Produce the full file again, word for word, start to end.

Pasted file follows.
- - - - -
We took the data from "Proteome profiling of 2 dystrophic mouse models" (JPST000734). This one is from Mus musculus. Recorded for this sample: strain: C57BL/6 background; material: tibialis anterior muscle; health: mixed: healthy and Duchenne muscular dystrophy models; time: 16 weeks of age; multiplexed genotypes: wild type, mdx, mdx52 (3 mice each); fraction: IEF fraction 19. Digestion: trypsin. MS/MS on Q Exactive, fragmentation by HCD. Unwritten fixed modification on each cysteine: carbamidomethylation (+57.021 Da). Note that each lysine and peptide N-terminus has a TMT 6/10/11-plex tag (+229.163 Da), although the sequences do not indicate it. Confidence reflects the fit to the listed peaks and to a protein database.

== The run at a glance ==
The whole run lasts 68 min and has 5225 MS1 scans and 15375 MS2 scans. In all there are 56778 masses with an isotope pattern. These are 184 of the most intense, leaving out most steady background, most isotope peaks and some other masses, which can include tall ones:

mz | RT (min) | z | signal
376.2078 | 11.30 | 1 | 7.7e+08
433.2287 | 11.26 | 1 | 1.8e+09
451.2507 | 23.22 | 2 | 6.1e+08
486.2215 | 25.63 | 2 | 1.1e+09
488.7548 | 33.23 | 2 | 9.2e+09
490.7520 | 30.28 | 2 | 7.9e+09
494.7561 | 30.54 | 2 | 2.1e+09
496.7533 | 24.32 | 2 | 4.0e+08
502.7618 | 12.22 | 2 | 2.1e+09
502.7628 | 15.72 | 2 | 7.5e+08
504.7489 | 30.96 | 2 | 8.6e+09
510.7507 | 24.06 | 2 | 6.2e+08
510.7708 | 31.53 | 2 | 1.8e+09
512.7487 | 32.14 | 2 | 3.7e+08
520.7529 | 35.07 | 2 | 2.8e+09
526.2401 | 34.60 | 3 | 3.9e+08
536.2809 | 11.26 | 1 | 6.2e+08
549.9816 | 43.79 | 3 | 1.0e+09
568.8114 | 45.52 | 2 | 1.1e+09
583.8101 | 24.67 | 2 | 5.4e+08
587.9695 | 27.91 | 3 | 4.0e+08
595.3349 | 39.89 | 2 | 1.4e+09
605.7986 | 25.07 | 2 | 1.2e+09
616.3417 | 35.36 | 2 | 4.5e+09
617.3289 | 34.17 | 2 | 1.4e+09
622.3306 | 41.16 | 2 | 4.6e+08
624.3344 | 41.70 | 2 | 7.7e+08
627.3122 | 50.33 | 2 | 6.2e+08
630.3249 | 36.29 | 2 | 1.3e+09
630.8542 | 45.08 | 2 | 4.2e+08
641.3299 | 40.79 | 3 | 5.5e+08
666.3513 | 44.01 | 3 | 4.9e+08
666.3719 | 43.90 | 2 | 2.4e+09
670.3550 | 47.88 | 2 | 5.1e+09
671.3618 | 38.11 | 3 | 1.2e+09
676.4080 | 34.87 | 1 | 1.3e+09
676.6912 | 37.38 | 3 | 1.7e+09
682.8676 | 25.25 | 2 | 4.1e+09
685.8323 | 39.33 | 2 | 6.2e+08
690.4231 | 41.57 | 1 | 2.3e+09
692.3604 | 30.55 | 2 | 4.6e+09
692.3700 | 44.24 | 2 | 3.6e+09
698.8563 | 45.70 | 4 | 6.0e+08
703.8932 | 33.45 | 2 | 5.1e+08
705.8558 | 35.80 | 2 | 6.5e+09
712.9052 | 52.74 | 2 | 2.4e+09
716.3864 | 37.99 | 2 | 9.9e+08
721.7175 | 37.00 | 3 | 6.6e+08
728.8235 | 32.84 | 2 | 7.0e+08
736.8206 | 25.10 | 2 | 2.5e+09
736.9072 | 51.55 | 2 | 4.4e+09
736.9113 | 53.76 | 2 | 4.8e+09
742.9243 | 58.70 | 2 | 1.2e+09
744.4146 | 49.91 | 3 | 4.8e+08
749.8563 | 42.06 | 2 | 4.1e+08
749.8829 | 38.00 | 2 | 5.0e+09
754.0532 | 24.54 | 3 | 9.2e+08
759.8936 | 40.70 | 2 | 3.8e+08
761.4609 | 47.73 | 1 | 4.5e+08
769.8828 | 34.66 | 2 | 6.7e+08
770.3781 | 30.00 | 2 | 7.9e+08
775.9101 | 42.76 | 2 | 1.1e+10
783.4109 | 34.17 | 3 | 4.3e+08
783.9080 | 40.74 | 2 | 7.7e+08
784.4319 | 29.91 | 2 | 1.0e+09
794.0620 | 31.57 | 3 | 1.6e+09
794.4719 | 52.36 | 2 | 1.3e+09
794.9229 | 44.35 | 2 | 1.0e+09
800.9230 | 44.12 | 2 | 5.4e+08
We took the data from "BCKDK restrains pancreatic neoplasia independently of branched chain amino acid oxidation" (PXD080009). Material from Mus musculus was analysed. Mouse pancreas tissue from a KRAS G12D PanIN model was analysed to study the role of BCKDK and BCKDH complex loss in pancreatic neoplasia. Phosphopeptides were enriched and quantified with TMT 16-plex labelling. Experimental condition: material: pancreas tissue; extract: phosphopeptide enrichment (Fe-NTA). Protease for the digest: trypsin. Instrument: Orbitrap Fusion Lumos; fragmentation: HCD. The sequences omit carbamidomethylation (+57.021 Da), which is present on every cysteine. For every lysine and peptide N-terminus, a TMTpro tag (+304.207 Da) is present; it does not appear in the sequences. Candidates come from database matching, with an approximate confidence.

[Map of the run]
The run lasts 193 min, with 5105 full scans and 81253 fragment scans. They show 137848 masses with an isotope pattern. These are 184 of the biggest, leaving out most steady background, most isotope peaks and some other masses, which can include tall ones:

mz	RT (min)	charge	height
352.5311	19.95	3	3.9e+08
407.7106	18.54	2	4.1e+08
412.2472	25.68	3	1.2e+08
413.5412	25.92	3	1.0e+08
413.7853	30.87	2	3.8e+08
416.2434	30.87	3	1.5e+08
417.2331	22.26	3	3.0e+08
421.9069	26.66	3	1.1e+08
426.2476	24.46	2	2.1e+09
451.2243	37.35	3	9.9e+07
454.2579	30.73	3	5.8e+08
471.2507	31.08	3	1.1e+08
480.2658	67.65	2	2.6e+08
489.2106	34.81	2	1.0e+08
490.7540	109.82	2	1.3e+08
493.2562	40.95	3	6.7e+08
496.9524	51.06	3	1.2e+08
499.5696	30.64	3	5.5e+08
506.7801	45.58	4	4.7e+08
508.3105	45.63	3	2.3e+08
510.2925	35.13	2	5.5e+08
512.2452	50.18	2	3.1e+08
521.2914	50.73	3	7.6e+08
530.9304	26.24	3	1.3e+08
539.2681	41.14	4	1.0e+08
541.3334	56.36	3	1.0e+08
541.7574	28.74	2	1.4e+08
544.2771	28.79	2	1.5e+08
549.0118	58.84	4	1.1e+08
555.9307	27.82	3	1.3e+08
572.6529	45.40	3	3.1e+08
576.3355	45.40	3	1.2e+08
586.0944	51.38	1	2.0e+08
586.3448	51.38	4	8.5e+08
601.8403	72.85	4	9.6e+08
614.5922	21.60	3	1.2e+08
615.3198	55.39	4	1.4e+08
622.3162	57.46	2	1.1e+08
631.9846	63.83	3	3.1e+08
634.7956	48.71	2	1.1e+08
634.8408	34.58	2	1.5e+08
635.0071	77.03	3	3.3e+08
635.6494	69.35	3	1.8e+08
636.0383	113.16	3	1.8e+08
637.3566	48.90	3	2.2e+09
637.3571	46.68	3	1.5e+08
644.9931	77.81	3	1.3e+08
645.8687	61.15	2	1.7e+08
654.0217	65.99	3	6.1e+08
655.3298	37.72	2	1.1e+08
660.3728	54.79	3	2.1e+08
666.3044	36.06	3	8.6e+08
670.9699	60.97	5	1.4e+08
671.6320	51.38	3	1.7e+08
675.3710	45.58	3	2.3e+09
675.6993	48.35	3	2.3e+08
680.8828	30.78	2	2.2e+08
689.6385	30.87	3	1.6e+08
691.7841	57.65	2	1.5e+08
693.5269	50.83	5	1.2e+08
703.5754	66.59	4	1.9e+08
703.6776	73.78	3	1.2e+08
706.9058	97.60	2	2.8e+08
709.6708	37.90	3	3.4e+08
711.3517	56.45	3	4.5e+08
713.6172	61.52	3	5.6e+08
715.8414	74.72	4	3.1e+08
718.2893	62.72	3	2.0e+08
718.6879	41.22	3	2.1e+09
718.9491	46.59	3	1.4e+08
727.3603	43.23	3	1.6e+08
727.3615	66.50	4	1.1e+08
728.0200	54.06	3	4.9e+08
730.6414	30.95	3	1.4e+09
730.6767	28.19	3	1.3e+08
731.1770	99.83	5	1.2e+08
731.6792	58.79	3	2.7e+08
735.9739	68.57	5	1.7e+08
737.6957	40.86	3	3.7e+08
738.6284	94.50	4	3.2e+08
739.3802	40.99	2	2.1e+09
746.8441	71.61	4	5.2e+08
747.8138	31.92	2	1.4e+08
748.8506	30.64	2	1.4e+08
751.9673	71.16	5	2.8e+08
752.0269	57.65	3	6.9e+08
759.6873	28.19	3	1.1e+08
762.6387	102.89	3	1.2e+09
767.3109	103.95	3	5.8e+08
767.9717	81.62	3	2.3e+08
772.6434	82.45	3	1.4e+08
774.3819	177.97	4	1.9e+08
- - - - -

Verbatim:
We took the data from "Proteome profiling of 2 dystrophic mouse models" (JPST000734). This one is from Mus musculus. Recorded for this sample: strain: C57BL/6 background; material: tibialis anterior muscle; health: mixed: healthy and Duchenne muscular dystrophy models; time: 16 weeks of age; multiplexed genotypes: wild type, mdx, mdx52 (3 mice each); fraction: IEF fraction 19. Digestion: trypsin. MS/MS on Q Exactive, fragmentation by HCD. Unwritten fixed modification on each cysteine: carbamidomethylation (+57.021 Da). Note that each lysine and peptide N-terminus has a TMT 6/10/11-plex tag (+229.163 Da), although the sequences do not indicate it. Confidence reflects the fit to the listed peaks and to a protein database.

== The run at a glance ==
The whole run lasts 68 min and has 5225 MS1 scans and 15375 MS2 scans. In all there are 56778 masses with an isotope pattern. These are 184 of the most intense, leaving out most steady background, most isotope peaks and some other masses, which can include tall ones:

mz | RT (min) | z | signal
376.2078 | 11.30 | 1 | 7.7e+08
433.2287 | 11.26 | 1 | 1.8e+09
451.2507 | 23.22 | 2 | 6.1e+08
486.2215 | 25.63 | 2 | 1.1e+09
488.7548 | 33.23 | 2 | 9.2e+09
490.7520 | 30.28 | 2 | 7.9e+09
494.7561 | 30.54 | 2 | 2.1e+09
496.7533 | 24.32 | 2 | 4.0e+08
502.7618 | 12.22 | 2 | 2.1e+09
502.7628 | 15.72 | 2 | 7.5e+08
504.7489 | 30.96 | 2 | 8.6e+09
510.7507 | 24.06 | 2 | 6.2e+08
510.7708 | 31.53 | 2 | 1.8e+09
512.7487 | 32.14 | 2 | 3.7e+08
520.7529 | 35.07 | 2 | 2.8e+09
526.2401 | 34.60 | 3 | 3.9e+08
536.2809 | 11.26 | 1 | 6.2e+08
549.9816 | 43.79 | 3 | 1.0e+09
568.8114 | 45.52 | 2 | 1.1e+09
583.8101 | 24.67 | 2 | 5.4e+08
587.9695 | 27.91 | 3 | 4.0e+08
595.3349 | 39.89 | 2 | 1.4e+09
605.7986 | 25.07 | 2 | 1.2e+09
616.3417 | 35.36 | 2 | 4.5e+09
617.3289 | 34.17 | 2 | 1.4e+09
622.3306 | 41.16 | 2 | 4.6e+08
624.3344 | 41.70 | 2 | 7.7e+08
627.3122 | 50.33 | 2 | 6.2e+08
630.3249 | 36.29 | 2 | 1.3e+09
630.8542 | 45.08 | 2 | 4.2e+08
641.3299 | 40.79 | 3 | 5.5e+08
666.3513 | 44.01 | 3 | 4.9e+08
666.3719 | 43.90 | 2 | 2.4e+09
670.3550 | 47.88 | 2 | 5.1e+09
671.3618 | 38.11 | 3 | 1.2e+09
676.4080 | 34.87 | 1 | 1.3e+09
676.6912 | 37.38 | 3 | 1.7e+09
682.8676 | 25.25 | 2 | 4.1e+09
685.8323 | 39.33 | 2 | 6.2e+08
690.4231 | 41.57 | 1 | 2.3e+09
692.3604 | 30.55 | 2 | 4.6e+09
692.3700 | 44.24 | 2 | 3.6e+09
698.8563 | 45.70 | 4 | 6.0e+08
703.8932 | 33.45 | 2 | 5.1e+08
705.8558 | 35.80 | 2 | 6.5e+09
712.9052 | 52.74 | 2 | 2.4e+09
716.3864 | 37.99 | 2 | 9.9e+08
721.7175 | 37.00 | 3 | 6.6e+08
728.8235 | 32.84 | 2 | 7.0e+08
736.8206 | 25.10 | 2 | 2.5e+09
736.9072 | 51.55 | 2 | 4.4e+09
736.9113 | 53.76 | 2 | 4.8e+09
742.9243 | 58.70 | 2 | 1.2e+09
744.4146 | 49.91 | 3 | 4.8e+08
749.8563 | 42.06 | 2 | 4.1e+08
749.8829 | 38.00 | 2 | 5.0e+09
754.0532 | 24.54 | 3 | 9.2e+08
759.8936 | 40.70 | 2 | 3.8e+08
761.4609 | 47.73 | 1 | 4.5e+08
769.8828 | 34.66 | 2 | 6.7e+08
770.3781 | 30.00 | 2 | 7.9e+08
775.9101 | 42.76 | 2 | 1.1e+10
783.4109 | 34.17 | 3 | 4.3e+08
783.9080 | 40.74 | 2 | 7.7e+08
784.4319 | 29.91 | 2 | 1.0e+09
794.0620 | 31.57 | 3 | 1.6e+09
794.4719 | 52.36 | 2 | 1.3e+09
794.9229 | 44.35 | 2 | 1.0e+09
800.9230 | 44.12 | 2 | 5.4e+08
We took the data from "BCKDK restrains pancreatic neoplasia independently of branched chain amino acid oxidation" (PXD080009). Material from Mus musculus was analysed. Mouse pancreas tissue from a KRAS G12D PanIN model was analysed to study the role of BCKDK and BCKDH complex loss in pancreatic neoplasia. Phosphopeptides were enriched and quantified with TMT 16-plex labelling. Experimental condition: material: pancreas tissue; extract: phosphopeptide enrichment (Fe-NTA). Protease for the digest: trypsin. Instrument: Orbitrap Fusion Lumos; fragmentation: HCD. The sequences omit carbamidomethylation (+57.021 Da), which is present on every cysteine. For every lysine and peptide N-terminus, a TMTpro tag (+304.207 Da) is present; it does not appear in the sequences. Candidates come from database matching, with an approximate confidence.

[Map of the run]
The run lasts 193 min, with 5105 full scans and 81253 fragment scans. They show 137848 masses with an isotope pattern. These are 184 of the biggest, leaving out most steady background, most isotope peaks and some other masses, which can include tall ones:

mz	RT (min)	charge	height
352.5311	19.95	3	3.9e+08
407.7106	18.54	2	4.1e+08
412.2472	25.68	3	1.2e+08
413.5412	25.92	3	1.0e+08
413.7853	30.87	2	3.8e+08
416.2434	30.87	3	1.5e+08
417.2331	22.26	3	3.0e+08
421.9069	26.66	3	1.1e+08
426.2476	24.46	2	2.1e+09
451.2243	37.35	3	9.9e+07
454.2579	30.73	3	5.8e+08
471.2507	31.08	3	1.1e+08
480.2658	67.65	2	2.6e+08
489.2106	34.81	2	1.0e+08
490.7540	109.82	2	1.3e+08
493.2562	40.95	3	6.7e+08
496.9524	51.06	3	1.2e+08
499.5696	30.64	3	5.5e+08
506.7801	45.58	4	4.7e+08
508.3105	45.63	3	2.3e+08
510.2925	35.13	2	5.5e+08
512.2452	50.18	2	3.1e+08
521.2914	50.73	3	7.6e+08
530.9304	26.24	3	1.3e+08
539.2681	41.14	4	1.0e+08
541.3334	56.36	3	1.0e+08
541.7574	28.74	2	1.4e+08
544.2771	28.79	2	1.5e+08
549.0118	58.84	4	1.1e+08
555.9307	27.82	3	1.3e+08
572.6529	45.40	3	3.1e+08
576.3355	45.40	3	1.2e+08
586.0944	51.38	1	2.0e+08
586.3448	51.38	4	8.5e+08
601.8403	72.85	4	9.6e+08
614.5922	21.60	3	1.2e+08
615.3198	55.39	4	1.4e+08
622.3162	57.46	2	1.1e+08
631.9846	63.83	3	3.1e+08
634.7956	48.71	2	1.1e+08
634.8408	34.58	2	1.5e+08
635.0071	77.03	3	3.3e+08
635.6494	69.35	3	1.8e+08
636.0383	113.16	3	1.8e+08
637.3566	48.90	3	2.2e+09
637.3571	46.68	3	1.5e+08
644.9931	77.81	3	1.3e+08
645.8687	61.15	2	1.7e+08
654.0217	65.99	3	6.1e+08
655.3298	37.72	2	1.1e+08
660.3728	54.79	3	2.1e+08
666.3044	36.06	3	8.6e+08
670.9699	60.97	5	1.4e+08
671.6320	51.38	3	1.7e+08
675.3710	45.58	3	2.3e+09
675.6993	48.35	3	2.3e+08
680.8828	30.78	2	2.2e+08
689.6385	30.87	3	1.6e+08
691.7841	57.65	2	1.5e+08
693.5269	50.83	5	1.2e+08
703.5754	66.59	4	1.9e+08
703.6776	73.78	3	1.2e+08
706.9058	97.60	2	2.8e+08
709.6708	37.90	3	3.4e+08
711.3517	56.45	3	4.5e+08
713.6172	61.52	3	5.6e+08
715.8414	74.72	4	3.1e+08
718.2893	62.72	3	2.0e+08
718.6879	41.22	3	2.1e+09
718.9491	46.59	3	1.4e+08
727.3603	43.23	3	1.6e+08
727.3615	66.50	4	1.1e+08
728.0200	54.06	3	4.9e+08
730.6414	30.95	3	1.4e+09
730.6767	28.19	3	1.3e+08
731.1770	99.83	5	1.2e+08
731.6792	58.79	3	2.7e+08
735.9739	68.57	5	1.7e+08
737.6957	40.86	3	3.7e+08
738.6284	94.50	4	3.2e+08
739.3802	40.99	2	2.1e+09
746.8441	71.61	4	5.2e+08
747.8138	31.92	2	1.4e+08
748.8506	30.64	2	1.4e+08
751.9673	71.16	5	2.8e+08
752.0269	57.65	3	6.9e+08
759.6873	28.19	3	1.1e+08
762.6387	102.89	3	1.2e+09
767.3109	103.95	3	5.8e+08
767.9717	81.62	3	2.3e+08
772.6434	82.45	3	1.4e+08
774.3819	177.97	4	1.9e+08